Leaving a missed call on someone’s phone usually signals that you should call them back — but at one point in India, it was communication in its own right. A new feature by Atul Bhattarai in Rest of World examines the Indian culture that grew up around missed calls — and the startups that took advantage of it.
In basic terms, a “missed call” means dialing a person but hanging up before they can answer. Hanging up without talking let users send a basic message (“I called”) without getting charged for minutes or SMS messages — like paging someone without a pager. Bhattarai focuses on ZipDial, a company that turned missed calls into a robust advertising business and a way to experience some of the features of online life without paying for data.
As Bhattarai writes, using missed calls to communicate came about because of the high cost of cellphone data and limited access to high-speed internet. Calling long enough to connect to someone else’s phone and then hanging up or not picking up on the other end avoided being charged for the call. These missed calls could mean a variety of things, like letting a friend know you’re on your way or a loved one know that you miss them. “The fact that the missed call demanded only basic numeric literacy made them accessible to the third of India’s population that was illiterate,” Bhattarai explains.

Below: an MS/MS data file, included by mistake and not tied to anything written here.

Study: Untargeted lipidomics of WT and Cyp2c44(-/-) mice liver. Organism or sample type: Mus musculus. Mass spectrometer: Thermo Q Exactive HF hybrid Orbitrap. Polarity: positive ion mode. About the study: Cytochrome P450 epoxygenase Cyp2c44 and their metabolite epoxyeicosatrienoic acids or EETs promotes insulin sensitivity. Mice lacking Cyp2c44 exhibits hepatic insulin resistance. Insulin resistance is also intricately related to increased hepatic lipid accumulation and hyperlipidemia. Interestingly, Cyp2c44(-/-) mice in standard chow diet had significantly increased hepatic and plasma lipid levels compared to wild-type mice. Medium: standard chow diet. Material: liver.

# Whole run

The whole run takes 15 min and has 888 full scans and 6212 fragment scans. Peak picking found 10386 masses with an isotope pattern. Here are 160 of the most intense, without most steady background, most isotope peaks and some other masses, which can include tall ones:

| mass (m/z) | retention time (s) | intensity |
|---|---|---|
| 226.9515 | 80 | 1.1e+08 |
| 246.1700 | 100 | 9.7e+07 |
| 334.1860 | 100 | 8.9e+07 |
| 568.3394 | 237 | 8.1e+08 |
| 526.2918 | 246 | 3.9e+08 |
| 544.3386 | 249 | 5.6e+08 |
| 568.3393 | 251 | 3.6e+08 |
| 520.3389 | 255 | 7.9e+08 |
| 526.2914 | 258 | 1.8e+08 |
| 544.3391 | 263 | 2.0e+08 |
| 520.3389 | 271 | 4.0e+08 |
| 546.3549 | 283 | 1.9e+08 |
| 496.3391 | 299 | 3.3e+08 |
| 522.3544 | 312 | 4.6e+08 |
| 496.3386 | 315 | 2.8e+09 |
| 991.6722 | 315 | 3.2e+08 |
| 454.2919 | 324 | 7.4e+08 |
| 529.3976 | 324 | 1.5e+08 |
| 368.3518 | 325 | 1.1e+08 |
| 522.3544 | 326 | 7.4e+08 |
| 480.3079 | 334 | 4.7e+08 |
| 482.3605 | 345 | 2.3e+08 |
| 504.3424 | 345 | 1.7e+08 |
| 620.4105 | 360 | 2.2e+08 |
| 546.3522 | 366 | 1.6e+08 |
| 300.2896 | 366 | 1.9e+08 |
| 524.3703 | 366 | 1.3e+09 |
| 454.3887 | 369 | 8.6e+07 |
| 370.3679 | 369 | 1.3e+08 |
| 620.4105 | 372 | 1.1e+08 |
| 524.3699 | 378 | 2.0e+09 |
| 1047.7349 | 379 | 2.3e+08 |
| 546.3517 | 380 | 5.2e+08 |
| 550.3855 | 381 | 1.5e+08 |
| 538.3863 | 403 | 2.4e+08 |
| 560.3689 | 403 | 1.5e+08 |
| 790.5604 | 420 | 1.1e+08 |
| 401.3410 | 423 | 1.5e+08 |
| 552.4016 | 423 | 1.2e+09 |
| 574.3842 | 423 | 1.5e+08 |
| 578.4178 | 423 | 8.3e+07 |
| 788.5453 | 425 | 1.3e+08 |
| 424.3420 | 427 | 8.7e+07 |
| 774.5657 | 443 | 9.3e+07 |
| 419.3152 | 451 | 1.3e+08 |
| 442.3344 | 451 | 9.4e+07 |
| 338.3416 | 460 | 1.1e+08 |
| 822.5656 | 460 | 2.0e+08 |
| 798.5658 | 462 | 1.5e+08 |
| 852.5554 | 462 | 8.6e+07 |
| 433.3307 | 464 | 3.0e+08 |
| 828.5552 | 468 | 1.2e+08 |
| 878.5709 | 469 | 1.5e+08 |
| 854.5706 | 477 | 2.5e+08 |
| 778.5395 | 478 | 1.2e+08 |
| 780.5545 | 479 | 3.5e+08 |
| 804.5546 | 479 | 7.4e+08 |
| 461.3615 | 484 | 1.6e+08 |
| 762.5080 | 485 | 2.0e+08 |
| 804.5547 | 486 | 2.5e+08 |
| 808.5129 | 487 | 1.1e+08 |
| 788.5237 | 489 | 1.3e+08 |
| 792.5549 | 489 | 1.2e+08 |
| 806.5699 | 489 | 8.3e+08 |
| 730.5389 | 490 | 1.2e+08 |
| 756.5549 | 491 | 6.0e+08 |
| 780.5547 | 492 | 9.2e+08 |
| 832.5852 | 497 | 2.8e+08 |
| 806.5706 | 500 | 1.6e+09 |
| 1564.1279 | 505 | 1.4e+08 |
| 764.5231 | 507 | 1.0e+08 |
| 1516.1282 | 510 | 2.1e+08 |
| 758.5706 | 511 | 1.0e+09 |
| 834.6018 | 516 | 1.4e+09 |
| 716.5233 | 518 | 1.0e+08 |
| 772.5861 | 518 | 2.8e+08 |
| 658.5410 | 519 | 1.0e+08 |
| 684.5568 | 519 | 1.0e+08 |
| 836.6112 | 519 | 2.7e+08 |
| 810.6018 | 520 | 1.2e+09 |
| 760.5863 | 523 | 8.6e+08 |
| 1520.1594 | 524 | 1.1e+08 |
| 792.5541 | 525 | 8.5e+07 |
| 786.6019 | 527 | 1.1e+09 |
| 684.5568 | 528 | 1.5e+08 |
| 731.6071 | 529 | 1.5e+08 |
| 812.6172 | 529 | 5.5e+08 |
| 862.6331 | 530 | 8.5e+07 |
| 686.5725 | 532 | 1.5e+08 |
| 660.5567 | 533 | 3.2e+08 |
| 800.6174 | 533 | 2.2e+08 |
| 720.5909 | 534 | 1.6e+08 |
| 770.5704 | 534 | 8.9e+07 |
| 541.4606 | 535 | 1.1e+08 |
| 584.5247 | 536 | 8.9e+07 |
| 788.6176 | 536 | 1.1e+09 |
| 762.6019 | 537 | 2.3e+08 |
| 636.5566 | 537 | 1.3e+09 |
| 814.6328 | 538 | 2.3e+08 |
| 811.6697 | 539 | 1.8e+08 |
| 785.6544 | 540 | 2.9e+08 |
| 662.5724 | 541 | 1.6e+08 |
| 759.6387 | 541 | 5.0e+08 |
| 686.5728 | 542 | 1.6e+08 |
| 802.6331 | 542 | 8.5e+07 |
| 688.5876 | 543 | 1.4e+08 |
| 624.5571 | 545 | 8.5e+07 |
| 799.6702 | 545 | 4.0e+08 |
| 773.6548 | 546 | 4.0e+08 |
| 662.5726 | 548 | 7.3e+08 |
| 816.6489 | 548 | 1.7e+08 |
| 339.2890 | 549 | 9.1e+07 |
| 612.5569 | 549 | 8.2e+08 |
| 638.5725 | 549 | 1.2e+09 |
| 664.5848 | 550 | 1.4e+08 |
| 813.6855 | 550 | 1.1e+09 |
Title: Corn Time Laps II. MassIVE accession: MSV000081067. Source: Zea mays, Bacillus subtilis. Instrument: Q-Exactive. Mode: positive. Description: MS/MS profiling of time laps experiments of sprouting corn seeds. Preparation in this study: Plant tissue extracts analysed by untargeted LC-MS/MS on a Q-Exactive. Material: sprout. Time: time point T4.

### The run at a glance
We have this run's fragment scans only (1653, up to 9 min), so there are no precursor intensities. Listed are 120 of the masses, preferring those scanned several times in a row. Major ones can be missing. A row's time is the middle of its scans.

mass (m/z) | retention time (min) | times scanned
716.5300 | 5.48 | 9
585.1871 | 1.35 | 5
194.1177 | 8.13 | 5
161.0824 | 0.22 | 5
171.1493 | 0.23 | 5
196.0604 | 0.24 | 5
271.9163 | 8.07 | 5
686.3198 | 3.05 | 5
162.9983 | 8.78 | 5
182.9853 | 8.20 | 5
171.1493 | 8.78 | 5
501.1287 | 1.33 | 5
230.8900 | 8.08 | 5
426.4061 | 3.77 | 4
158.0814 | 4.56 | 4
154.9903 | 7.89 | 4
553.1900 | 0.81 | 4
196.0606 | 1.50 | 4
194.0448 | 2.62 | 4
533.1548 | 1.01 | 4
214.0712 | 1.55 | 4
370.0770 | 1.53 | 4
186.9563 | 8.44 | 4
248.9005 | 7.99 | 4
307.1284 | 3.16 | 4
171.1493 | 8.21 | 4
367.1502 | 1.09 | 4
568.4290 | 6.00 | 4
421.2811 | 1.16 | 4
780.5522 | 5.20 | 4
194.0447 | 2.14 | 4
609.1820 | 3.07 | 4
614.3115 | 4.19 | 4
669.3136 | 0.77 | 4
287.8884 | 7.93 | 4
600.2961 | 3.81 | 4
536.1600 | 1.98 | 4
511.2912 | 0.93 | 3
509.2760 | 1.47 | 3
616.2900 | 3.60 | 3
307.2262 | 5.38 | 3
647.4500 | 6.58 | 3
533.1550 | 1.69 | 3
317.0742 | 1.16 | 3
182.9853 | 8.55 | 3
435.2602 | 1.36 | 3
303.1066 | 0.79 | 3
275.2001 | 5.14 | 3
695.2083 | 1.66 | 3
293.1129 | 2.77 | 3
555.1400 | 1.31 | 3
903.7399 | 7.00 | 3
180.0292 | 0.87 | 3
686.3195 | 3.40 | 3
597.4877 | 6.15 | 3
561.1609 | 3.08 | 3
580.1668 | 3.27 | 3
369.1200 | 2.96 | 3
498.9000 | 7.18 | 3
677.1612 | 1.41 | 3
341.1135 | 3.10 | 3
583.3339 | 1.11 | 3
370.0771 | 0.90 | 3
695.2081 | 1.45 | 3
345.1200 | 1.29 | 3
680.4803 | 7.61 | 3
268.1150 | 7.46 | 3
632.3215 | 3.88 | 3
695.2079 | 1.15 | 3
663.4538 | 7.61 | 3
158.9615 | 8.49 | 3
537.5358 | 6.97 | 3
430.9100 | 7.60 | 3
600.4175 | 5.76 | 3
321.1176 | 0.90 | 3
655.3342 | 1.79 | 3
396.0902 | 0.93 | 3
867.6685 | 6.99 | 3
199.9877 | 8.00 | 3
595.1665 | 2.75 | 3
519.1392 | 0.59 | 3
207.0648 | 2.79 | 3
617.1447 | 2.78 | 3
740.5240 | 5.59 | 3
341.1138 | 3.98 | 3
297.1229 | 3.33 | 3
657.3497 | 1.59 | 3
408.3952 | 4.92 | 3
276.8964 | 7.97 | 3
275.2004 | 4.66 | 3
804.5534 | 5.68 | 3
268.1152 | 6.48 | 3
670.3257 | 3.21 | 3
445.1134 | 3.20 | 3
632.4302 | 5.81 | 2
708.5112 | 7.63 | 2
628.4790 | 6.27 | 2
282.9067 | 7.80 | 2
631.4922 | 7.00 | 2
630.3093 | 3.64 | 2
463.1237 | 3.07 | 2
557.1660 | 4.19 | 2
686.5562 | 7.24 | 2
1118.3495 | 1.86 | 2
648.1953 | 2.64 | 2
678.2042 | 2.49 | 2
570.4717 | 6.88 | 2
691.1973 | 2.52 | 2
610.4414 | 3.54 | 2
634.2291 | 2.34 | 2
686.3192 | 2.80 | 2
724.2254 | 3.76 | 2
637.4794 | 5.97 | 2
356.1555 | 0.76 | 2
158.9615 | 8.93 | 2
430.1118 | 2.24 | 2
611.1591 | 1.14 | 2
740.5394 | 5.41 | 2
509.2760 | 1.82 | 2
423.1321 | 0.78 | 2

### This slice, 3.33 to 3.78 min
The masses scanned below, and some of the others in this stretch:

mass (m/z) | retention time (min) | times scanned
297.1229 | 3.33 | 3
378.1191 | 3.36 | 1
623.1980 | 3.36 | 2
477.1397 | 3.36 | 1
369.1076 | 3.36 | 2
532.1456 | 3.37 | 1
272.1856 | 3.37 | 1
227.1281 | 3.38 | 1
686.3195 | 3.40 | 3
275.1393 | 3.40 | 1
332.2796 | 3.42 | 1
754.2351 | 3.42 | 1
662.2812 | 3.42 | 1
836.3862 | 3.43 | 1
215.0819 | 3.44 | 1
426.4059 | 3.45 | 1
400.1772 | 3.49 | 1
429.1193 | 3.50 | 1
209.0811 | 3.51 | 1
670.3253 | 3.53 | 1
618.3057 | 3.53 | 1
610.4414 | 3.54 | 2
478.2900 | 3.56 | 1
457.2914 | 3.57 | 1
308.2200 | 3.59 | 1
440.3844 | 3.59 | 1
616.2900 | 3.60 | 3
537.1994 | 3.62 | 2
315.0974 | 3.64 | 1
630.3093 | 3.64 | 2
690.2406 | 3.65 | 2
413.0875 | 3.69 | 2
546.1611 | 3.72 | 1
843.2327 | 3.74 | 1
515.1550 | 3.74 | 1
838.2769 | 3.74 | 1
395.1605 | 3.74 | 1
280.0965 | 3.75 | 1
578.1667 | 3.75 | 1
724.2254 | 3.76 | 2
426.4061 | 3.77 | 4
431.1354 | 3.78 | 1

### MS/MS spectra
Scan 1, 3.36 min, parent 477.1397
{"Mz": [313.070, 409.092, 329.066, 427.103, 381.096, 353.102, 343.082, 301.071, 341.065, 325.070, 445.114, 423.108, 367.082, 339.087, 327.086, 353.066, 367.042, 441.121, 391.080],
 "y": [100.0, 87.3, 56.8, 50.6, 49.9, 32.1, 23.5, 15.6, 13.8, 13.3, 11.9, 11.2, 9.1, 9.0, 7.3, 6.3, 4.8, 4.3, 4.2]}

ZipDial combined the missed call trend and preexisting SMS services into a kind of a one-stop shop for cellphone owners who wanted basic internet functionality. ZipDial would partner with a brand and set up a hotline that people could call for services like sports scores or celebrity tweets. All it took was “signing up” with a missed call.
Bhattarai also highlights a proto-Spotify algorithmic playlist service called Kan Khajura, which delivered new music in 15-minute calls. “Kan Khajura’s central appeal was that it could be accessed anywhere and anytime, unlike the radio and TV,” Bhattarai writes.
Those businesses became unsustainable as mobile data became cheaper, and ZipDial ceased operations in 2016. But Bhattarai argues the services helped bridge the offline-online gap in a period before internet service providers and physical infrastructure caught up.
You can read the full feature on ZipDial’s missed call empire on Rest of World.